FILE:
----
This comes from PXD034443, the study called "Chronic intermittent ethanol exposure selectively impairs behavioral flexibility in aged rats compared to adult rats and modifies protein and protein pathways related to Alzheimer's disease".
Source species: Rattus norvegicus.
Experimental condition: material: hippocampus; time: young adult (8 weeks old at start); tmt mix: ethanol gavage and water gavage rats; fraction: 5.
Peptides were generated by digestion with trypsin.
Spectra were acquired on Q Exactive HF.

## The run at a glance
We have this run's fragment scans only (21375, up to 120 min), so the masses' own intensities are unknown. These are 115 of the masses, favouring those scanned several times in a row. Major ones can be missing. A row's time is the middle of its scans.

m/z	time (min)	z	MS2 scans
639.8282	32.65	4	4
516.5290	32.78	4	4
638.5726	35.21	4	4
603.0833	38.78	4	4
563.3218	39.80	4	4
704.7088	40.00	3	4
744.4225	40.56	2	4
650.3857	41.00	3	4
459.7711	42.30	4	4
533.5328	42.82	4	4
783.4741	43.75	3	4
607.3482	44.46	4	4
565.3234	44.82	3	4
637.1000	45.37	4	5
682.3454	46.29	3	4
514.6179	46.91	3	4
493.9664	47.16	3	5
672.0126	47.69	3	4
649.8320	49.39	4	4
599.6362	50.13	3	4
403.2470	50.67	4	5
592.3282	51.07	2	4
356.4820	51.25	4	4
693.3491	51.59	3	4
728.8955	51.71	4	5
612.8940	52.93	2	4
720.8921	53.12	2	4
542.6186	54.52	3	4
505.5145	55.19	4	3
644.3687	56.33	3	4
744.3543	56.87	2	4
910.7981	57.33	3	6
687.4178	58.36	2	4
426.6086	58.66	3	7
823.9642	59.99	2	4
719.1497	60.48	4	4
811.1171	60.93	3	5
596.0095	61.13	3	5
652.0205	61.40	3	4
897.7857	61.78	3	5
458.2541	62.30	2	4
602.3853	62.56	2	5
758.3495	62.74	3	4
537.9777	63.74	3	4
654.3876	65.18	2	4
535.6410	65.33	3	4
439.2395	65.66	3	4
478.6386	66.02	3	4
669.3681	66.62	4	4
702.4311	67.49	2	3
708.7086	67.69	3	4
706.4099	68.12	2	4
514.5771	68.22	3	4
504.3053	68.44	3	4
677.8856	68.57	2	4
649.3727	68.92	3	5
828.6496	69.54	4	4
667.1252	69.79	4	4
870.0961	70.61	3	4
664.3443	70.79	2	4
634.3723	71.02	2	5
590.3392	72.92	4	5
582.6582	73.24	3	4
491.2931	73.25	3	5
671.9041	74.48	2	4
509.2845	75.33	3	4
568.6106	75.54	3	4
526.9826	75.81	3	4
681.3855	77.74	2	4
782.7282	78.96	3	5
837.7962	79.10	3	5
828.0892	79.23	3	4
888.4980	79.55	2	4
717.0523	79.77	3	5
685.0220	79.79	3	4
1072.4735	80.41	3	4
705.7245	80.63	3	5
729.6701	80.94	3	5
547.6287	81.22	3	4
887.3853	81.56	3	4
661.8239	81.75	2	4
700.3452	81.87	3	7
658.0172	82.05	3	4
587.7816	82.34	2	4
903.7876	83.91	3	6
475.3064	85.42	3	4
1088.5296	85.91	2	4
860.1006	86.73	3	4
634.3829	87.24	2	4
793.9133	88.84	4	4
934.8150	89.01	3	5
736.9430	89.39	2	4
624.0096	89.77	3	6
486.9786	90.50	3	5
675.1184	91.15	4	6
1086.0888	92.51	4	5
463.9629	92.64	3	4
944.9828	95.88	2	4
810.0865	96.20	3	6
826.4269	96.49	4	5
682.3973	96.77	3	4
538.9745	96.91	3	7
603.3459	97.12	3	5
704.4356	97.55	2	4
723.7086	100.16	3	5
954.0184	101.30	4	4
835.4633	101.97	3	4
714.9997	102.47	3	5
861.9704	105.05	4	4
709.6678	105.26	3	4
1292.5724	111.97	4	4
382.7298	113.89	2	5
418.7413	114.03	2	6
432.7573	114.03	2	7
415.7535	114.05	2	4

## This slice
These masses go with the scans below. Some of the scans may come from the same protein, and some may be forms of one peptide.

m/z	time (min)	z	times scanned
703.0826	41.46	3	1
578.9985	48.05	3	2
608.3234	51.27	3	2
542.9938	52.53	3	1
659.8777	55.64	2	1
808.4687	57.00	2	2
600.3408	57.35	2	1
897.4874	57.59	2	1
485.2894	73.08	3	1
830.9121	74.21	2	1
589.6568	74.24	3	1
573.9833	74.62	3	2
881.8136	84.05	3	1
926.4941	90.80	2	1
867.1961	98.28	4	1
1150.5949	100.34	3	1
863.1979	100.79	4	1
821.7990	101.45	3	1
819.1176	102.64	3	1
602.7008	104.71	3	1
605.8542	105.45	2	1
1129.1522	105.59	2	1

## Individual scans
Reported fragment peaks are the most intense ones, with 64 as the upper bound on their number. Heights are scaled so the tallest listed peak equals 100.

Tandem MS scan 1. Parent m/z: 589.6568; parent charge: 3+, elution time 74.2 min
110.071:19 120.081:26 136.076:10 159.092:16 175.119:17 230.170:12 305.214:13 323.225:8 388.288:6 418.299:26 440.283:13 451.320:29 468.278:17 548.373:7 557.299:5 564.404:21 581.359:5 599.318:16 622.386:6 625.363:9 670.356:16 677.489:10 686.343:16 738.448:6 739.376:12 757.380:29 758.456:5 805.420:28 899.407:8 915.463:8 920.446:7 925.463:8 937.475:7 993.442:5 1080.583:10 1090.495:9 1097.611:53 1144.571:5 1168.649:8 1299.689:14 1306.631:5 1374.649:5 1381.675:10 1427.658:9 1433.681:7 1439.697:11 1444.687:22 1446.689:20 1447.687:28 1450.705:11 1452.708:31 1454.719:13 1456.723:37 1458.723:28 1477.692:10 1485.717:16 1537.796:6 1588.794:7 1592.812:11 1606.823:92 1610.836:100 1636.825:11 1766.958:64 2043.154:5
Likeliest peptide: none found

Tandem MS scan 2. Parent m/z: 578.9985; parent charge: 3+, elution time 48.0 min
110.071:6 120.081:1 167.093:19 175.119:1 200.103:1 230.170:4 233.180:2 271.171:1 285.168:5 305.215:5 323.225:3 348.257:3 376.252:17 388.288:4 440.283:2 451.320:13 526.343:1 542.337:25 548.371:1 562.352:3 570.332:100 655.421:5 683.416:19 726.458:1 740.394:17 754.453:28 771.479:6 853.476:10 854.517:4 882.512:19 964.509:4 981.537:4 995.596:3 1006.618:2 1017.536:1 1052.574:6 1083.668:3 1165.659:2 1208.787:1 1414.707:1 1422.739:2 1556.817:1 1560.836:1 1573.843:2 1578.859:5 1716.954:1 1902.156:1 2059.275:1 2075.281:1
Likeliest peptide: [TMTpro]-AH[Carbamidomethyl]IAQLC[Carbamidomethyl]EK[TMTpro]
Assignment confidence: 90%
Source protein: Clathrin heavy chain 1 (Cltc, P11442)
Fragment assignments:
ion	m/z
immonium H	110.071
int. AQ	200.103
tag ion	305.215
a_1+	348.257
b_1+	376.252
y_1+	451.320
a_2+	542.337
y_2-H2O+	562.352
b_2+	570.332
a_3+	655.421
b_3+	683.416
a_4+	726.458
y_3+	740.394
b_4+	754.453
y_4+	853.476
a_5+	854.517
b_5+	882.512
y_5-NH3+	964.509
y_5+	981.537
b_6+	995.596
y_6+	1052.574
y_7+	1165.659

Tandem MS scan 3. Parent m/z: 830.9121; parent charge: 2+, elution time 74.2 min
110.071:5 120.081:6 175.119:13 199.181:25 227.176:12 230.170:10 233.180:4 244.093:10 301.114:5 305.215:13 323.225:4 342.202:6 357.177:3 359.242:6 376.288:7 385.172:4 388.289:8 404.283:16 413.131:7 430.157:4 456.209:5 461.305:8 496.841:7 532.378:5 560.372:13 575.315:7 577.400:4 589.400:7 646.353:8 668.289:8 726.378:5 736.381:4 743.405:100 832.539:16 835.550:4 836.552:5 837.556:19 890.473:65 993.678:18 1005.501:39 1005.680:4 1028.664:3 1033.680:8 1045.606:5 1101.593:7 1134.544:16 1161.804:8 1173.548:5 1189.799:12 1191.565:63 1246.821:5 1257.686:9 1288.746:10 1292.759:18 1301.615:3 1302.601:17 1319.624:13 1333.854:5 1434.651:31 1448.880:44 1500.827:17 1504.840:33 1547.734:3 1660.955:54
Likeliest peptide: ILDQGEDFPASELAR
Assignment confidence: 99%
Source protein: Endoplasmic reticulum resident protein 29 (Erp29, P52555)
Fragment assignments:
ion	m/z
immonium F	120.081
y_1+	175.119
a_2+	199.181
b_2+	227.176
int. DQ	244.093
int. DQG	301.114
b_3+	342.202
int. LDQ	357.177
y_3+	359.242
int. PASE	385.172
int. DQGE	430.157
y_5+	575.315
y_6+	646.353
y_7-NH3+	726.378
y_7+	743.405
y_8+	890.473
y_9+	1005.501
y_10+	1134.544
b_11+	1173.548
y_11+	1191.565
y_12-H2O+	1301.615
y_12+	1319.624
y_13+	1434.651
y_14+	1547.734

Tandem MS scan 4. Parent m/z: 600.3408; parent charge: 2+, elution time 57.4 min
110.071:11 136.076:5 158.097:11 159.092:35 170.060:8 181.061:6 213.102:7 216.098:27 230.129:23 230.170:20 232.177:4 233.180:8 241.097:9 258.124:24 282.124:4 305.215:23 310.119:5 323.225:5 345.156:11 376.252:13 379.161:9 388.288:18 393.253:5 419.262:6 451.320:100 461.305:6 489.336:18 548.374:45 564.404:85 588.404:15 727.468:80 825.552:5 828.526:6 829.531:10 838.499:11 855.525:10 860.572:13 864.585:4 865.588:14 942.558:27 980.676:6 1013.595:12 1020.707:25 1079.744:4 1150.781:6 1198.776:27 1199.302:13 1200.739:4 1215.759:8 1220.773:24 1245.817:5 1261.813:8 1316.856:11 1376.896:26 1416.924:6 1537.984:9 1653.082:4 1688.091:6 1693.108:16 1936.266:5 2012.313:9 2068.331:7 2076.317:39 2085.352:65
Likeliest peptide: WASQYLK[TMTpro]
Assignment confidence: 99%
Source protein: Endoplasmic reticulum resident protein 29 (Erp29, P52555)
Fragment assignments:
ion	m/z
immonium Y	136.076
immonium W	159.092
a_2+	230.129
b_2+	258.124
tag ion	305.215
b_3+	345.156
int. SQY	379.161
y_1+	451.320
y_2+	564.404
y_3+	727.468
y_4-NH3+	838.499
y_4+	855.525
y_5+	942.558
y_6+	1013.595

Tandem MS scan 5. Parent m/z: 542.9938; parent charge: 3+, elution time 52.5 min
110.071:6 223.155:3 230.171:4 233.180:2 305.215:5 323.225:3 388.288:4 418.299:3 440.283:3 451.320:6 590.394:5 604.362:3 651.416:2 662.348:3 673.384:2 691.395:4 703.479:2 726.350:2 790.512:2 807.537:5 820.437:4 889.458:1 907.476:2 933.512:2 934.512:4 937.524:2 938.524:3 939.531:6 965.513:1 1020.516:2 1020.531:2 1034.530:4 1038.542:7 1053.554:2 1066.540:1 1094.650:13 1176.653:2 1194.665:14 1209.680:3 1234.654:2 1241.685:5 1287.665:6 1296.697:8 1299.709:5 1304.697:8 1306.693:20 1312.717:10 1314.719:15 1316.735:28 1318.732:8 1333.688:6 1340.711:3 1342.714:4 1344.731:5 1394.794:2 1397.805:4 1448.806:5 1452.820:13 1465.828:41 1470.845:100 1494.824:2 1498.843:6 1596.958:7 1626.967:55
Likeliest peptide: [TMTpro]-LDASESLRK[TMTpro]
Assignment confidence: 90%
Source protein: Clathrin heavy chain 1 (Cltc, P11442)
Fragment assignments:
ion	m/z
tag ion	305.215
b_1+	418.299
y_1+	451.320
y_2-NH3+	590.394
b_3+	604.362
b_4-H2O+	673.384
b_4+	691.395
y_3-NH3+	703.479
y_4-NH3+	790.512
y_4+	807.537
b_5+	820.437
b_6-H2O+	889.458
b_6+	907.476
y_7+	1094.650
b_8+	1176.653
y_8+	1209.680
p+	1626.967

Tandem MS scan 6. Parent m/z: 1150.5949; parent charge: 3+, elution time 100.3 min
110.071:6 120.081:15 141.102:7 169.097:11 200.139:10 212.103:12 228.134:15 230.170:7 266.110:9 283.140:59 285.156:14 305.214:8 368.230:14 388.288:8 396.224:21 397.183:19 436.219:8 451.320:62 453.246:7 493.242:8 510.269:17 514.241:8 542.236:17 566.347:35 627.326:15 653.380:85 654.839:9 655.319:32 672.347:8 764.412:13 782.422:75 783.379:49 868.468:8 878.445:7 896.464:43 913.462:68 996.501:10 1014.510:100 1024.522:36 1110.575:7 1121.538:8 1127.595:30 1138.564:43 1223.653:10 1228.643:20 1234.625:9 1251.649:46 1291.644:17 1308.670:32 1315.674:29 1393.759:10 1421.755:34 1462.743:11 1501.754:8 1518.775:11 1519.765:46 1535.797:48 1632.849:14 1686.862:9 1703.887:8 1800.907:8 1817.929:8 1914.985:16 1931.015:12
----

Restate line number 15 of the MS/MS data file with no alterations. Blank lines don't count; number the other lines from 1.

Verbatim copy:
744.4225	40.56	2	4